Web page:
The late Mr. Ricardo, son of Mr. Jacob Ricardo, and nephew of Mr. David Ricardo, the well-known political economist, was born in 1812, and was from an early age devoted to commercial pursuits. He was the founder of the Electric Telegraph Company; and it was through his energy and ability that a commercial telegraph system was established in this country. He was also chairman of the North Staffordshire and the Norwegian Railway Companies, and a director of the London and Westminster Bank.
Mr. Ricardo entered Parliament in 1841, as the Liberal member for Stoke-upon-Trent. On the reassembling of Parliament in the following year, he warmly supported a motion of the late Mr. Duncombe’s, directed against the alleged incapacity of the Government to deal adequately with the distress in the manufacturing districts. He appealed to the house on behalf of his constituents, some of whom he described “as a desperate and reckless population, who would brave death and the law, which had no terrors for the starving man.” Then he advocated the abolition of the corn laws, and urged that protection to agriculture meant protection to rents. His speech was answered by Sir J. Graham, and defended by Lord Palmerston, but the motion was lost by 147 noes to 91 ayes. On the 25th of April, 1843, Mr. Ricardo moved a resolution directed against the import duties, desiring that the remission of the duties should be postponed, with a view of making the remission a basis of commercial negotiations with foreign countries. The motion was lost by 135 noes to 61 ayes. On the opening of the session of 1847, Mr. Ricardo seconded the address which had been moved by the Hon. C. Howard, and dwelt at some length on commercial topics.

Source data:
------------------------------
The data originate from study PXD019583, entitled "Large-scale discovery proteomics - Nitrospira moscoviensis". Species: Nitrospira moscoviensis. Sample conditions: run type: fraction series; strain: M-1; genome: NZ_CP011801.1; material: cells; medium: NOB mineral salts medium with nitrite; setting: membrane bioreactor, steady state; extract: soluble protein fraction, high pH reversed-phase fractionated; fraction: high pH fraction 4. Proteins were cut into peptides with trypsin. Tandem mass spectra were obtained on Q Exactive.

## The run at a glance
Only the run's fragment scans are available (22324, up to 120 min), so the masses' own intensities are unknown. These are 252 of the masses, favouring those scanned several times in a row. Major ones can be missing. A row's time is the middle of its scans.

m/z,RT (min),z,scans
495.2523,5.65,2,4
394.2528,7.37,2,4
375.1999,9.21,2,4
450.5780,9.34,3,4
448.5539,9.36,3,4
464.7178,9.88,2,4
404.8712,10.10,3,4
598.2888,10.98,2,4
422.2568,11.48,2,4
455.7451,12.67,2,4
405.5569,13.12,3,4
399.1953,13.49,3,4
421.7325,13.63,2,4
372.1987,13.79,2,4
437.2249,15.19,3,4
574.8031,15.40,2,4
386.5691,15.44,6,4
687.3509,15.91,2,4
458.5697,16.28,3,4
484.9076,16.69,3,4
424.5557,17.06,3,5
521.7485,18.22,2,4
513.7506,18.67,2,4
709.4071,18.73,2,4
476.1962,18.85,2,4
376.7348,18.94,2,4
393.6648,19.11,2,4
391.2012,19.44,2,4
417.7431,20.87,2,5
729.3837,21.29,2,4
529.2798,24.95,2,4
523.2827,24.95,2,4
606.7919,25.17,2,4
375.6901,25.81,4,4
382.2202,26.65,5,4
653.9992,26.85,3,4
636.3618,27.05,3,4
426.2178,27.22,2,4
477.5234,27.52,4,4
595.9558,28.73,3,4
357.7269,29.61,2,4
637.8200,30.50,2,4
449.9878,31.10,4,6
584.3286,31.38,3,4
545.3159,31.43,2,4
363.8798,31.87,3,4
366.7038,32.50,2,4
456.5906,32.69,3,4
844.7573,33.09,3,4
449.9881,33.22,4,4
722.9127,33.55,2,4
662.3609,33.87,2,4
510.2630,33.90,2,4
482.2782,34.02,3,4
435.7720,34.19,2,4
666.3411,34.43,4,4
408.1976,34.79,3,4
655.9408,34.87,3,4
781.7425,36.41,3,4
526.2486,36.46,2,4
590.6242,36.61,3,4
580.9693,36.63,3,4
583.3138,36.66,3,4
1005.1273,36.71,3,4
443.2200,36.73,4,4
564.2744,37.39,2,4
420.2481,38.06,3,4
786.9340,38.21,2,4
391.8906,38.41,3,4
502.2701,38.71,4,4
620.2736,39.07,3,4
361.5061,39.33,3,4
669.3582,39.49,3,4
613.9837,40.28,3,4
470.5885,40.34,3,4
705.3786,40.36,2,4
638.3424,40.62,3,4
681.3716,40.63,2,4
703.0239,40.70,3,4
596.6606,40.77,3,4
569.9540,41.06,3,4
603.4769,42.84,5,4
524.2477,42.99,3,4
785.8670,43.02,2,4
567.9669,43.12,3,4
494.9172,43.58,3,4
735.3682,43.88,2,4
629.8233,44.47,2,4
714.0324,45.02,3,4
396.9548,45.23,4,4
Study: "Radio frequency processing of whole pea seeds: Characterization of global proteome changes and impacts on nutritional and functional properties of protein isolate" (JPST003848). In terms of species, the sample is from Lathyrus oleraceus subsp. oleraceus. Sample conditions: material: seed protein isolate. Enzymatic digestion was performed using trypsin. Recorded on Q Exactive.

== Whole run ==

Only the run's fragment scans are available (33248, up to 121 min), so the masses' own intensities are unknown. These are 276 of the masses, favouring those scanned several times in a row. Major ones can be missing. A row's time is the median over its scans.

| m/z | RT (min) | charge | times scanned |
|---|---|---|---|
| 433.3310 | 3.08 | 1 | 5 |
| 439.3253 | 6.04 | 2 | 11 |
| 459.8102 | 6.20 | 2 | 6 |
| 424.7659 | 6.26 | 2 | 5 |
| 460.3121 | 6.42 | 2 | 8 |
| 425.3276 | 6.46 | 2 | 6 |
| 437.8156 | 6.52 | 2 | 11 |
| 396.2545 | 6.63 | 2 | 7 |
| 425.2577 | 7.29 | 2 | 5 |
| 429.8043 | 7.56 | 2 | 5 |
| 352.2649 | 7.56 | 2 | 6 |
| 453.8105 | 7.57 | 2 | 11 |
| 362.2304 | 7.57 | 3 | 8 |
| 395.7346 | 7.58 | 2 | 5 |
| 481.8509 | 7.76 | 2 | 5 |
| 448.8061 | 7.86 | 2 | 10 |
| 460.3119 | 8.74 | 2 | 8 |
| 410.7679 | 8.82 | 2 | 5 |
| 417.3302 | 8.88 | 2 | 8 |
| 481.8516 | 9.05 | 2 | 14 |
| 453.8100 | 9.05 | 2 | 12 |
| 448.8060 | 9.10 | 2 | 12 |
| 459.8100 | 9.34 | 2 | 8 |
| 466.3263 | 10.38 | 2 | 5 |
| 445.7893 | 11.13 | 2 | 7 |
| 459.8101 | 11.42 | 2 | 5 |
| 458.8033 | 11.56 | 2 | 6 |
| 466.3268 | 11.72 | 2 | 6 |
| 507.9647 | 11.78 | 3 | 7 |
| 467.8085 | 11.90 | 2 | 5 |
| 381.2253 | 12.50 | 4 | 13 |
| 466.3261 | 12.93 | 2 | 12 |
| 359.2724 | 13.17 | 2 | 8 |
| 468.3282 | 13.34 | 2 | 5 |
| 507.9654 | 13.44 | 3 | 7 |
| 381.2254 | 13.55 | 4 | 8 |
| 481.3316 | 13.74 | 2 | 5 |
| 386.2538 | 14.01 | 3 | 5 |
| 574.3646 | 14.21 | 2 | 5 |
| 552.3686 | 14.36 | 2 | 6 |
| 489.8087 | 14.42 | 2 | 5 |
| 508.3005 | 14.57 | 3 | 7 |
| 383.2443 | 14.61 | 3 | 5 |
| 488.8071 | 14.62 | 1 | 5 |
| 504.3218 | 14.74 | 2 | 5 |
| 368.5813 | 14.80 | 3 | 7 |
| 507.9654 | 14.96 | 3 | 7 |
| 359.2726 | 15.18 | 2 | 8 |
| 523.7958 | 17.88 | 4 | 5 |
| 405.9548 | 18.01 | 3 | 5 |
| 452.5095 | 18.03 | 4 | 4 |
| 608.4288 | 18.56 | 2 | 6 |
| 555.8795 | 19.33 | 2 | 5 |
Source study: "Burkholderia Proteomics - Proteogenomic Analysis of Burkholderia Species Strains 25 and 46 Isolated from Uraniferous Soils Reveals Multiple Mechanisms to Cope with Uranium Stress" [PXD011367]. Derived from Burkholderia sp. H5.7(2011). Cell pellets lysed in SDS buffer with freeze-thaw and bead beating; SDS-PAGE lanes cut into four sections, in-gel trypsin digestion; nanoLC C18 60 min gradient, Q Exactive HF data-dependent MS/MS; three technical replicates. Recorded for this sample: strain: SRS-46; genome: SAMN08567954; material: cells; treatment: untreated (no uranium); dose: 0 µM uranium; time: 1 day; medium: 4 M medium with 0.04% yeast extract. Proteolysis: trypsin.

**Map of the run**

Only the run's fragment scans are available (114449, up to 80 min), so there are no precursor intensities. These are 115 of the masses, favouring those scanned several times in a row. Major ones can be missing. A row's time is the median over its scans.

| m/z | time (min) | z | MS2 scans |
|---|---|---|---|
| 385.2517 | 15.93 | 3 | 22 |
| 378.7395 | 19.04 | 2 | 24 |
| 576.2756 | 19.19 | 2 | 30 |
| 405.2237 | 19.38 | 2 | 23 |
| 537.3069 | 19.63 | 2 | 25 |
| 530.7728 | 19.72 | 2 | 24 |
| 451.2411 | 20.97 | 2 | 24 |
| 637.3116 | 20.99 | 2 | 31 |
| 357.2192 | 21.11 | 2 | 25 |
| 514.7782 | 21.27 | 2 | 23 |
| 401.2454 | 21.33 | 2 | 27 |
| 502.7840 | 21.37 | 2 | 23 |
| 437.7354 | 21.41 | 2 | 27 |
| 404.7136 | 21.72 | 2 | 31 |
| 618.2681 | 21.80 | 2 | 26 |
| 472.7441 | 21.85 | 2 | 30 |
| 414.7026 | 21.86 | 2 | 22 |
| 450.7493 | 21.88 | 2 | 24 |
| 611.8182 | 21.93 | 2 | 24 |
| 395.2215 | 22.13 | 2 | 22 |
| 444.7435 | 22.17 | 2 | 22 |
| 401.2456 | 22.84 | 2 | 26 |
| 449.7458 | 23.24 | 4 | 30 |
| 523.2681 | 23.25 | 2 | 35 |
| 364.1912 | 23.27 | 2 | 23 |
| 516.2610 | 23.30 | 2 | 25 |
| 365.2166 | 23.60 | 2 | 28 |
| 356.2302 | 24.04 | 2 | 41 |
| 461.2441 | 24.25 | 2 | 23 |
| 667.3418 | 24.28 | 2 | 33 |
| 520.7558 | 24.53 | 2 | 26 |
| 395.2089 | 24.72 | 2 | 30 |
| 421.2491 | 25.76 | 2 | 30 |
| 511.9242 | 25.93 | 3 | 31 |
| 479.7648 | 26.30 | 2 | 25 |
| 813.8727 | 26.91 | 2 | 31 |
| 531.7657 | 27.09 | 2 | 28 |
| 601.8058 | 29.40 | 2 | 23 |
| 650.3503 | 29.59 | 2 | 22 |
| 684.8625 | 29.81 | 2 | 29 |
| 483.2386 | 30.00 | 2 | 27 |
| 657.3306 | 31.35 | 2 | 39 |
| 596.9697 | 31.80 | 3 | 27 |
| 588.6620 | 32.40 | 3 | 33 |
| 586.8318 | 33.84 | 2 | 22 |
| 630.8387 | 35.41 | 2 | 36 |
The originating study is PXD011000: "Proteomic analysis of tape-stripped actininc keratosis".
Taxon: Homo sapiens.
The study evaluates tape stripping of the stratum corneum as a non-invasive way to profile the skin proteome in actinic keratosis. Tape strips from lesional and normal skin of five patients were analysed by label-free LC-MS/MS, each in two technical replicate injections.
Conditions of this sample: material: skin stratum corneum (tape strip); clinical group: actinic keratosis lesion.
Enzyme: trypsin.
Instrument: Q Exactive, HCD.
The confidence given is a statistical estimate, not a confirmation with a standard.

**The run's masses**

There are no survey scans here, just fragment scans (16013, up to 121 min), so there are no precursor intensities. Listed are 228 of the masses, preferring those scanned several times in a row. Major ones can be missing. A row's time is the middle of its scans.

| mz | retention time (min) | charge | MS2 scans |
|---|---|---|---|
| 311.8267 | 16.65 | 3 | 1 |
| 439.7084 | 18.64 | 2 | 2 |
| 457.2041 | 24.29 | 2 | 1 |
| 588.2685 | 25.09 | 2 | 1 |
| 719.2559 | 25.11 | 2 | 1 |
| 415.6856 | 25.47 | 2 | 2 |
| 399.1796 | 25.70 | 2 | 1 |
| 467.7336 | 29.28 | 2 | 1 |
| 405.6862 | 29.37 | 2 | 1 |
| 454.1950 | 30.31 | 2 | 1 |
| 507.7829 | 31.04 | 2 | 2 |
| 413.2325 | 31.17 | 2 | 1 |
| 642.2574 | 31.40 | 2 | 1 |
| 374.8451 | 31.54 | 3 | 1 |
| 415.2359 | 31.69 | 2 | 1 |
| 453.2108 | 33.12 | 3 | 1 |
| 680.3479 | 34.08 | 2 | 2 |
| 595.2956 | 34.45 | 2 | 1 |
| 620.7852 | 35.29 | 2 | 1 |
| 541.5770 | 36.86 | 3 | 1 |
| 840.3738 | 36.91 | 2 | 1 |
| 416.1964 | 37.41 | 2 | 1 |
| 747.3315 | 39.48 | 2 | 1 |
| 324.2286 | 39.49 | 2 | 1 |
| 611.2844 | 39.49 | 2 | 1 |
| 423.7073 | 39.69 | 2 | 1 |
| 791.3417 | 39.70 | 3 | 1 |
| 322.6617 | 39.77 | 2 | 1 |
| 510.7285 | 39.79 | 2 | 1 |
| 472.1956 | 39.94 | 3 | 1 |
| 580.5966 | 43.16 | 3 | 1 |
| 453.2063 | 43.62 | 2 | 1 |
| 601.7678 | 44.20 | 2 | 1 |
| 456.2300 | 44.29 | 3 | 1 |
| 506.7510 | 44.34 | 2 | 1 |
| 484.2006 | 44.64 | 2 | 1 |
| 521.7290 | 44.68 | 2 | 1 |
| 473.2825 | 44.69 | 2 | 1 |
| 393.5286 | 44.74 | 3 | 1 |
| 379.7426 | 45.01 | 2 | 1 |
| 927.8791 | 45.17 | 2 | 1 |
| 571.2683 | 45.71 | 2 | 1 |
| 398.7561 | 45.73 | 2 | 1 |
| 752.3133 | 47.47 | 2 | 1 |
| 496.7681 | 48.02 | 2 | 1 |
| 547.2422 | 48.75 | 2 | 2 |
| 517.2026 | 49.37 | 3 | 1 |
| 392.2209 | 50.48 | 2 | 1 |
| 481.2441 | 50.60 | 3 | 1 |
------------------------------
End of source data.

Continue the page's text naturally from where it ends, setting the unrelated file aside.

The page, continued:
But it was through the navigation laws that Mr. Ricardo chiefly may be remembered. Five or six years before they were repealed under Lord Aberdeen’s Ministry, Mr. Ricardo had been battering them heavily with Parliamentary shot and pamphleteering shell. In 1847 (Feb 9) he moved for his famous committee on the policy and operation of the navigation laws, stating his case with temper and moderation. Mr. Milner Gibson (for the Government) granted the committee, and it is quite sufficient to say that while Sir Robert Peel supported the motion, Mr. George Hudson and Mr. Benjamin Disraeli opposed it. The motion was carried by 155 ayes to 61 noes. It is well known that the committee’s proceedings and Mr. Ricardo’s pamphlet (published in 1847 by Mr. C. Gilpin, now M.P., and secretary of the Poor-law-Board) had great influence on public opinion, which influence was shown a few years later in the general approbation which hailed Mr. Cardwell’s repeal of the Navigation Laws Act.
During the Russian war, Mr. Ricardo published a pamphlet (1855), insisting that the war should be conducted on principles the least injurious to the commerce of Great Britain.
The hon. gentleman (who was a deputy-lieutenant of Elginshire, and a magistrate for Hampshire) married a daughter of the late General the Hon. Sir A. Duff, K.C.H. His premature death will be very generally regretted in the House of Commons, as though he was singularly unobtrusive, and rarely spoke in the house, his commercial experience, and his practical good sense, were always to be relied on in financial or trade matters.
Morning Post - Friday 22 August 1862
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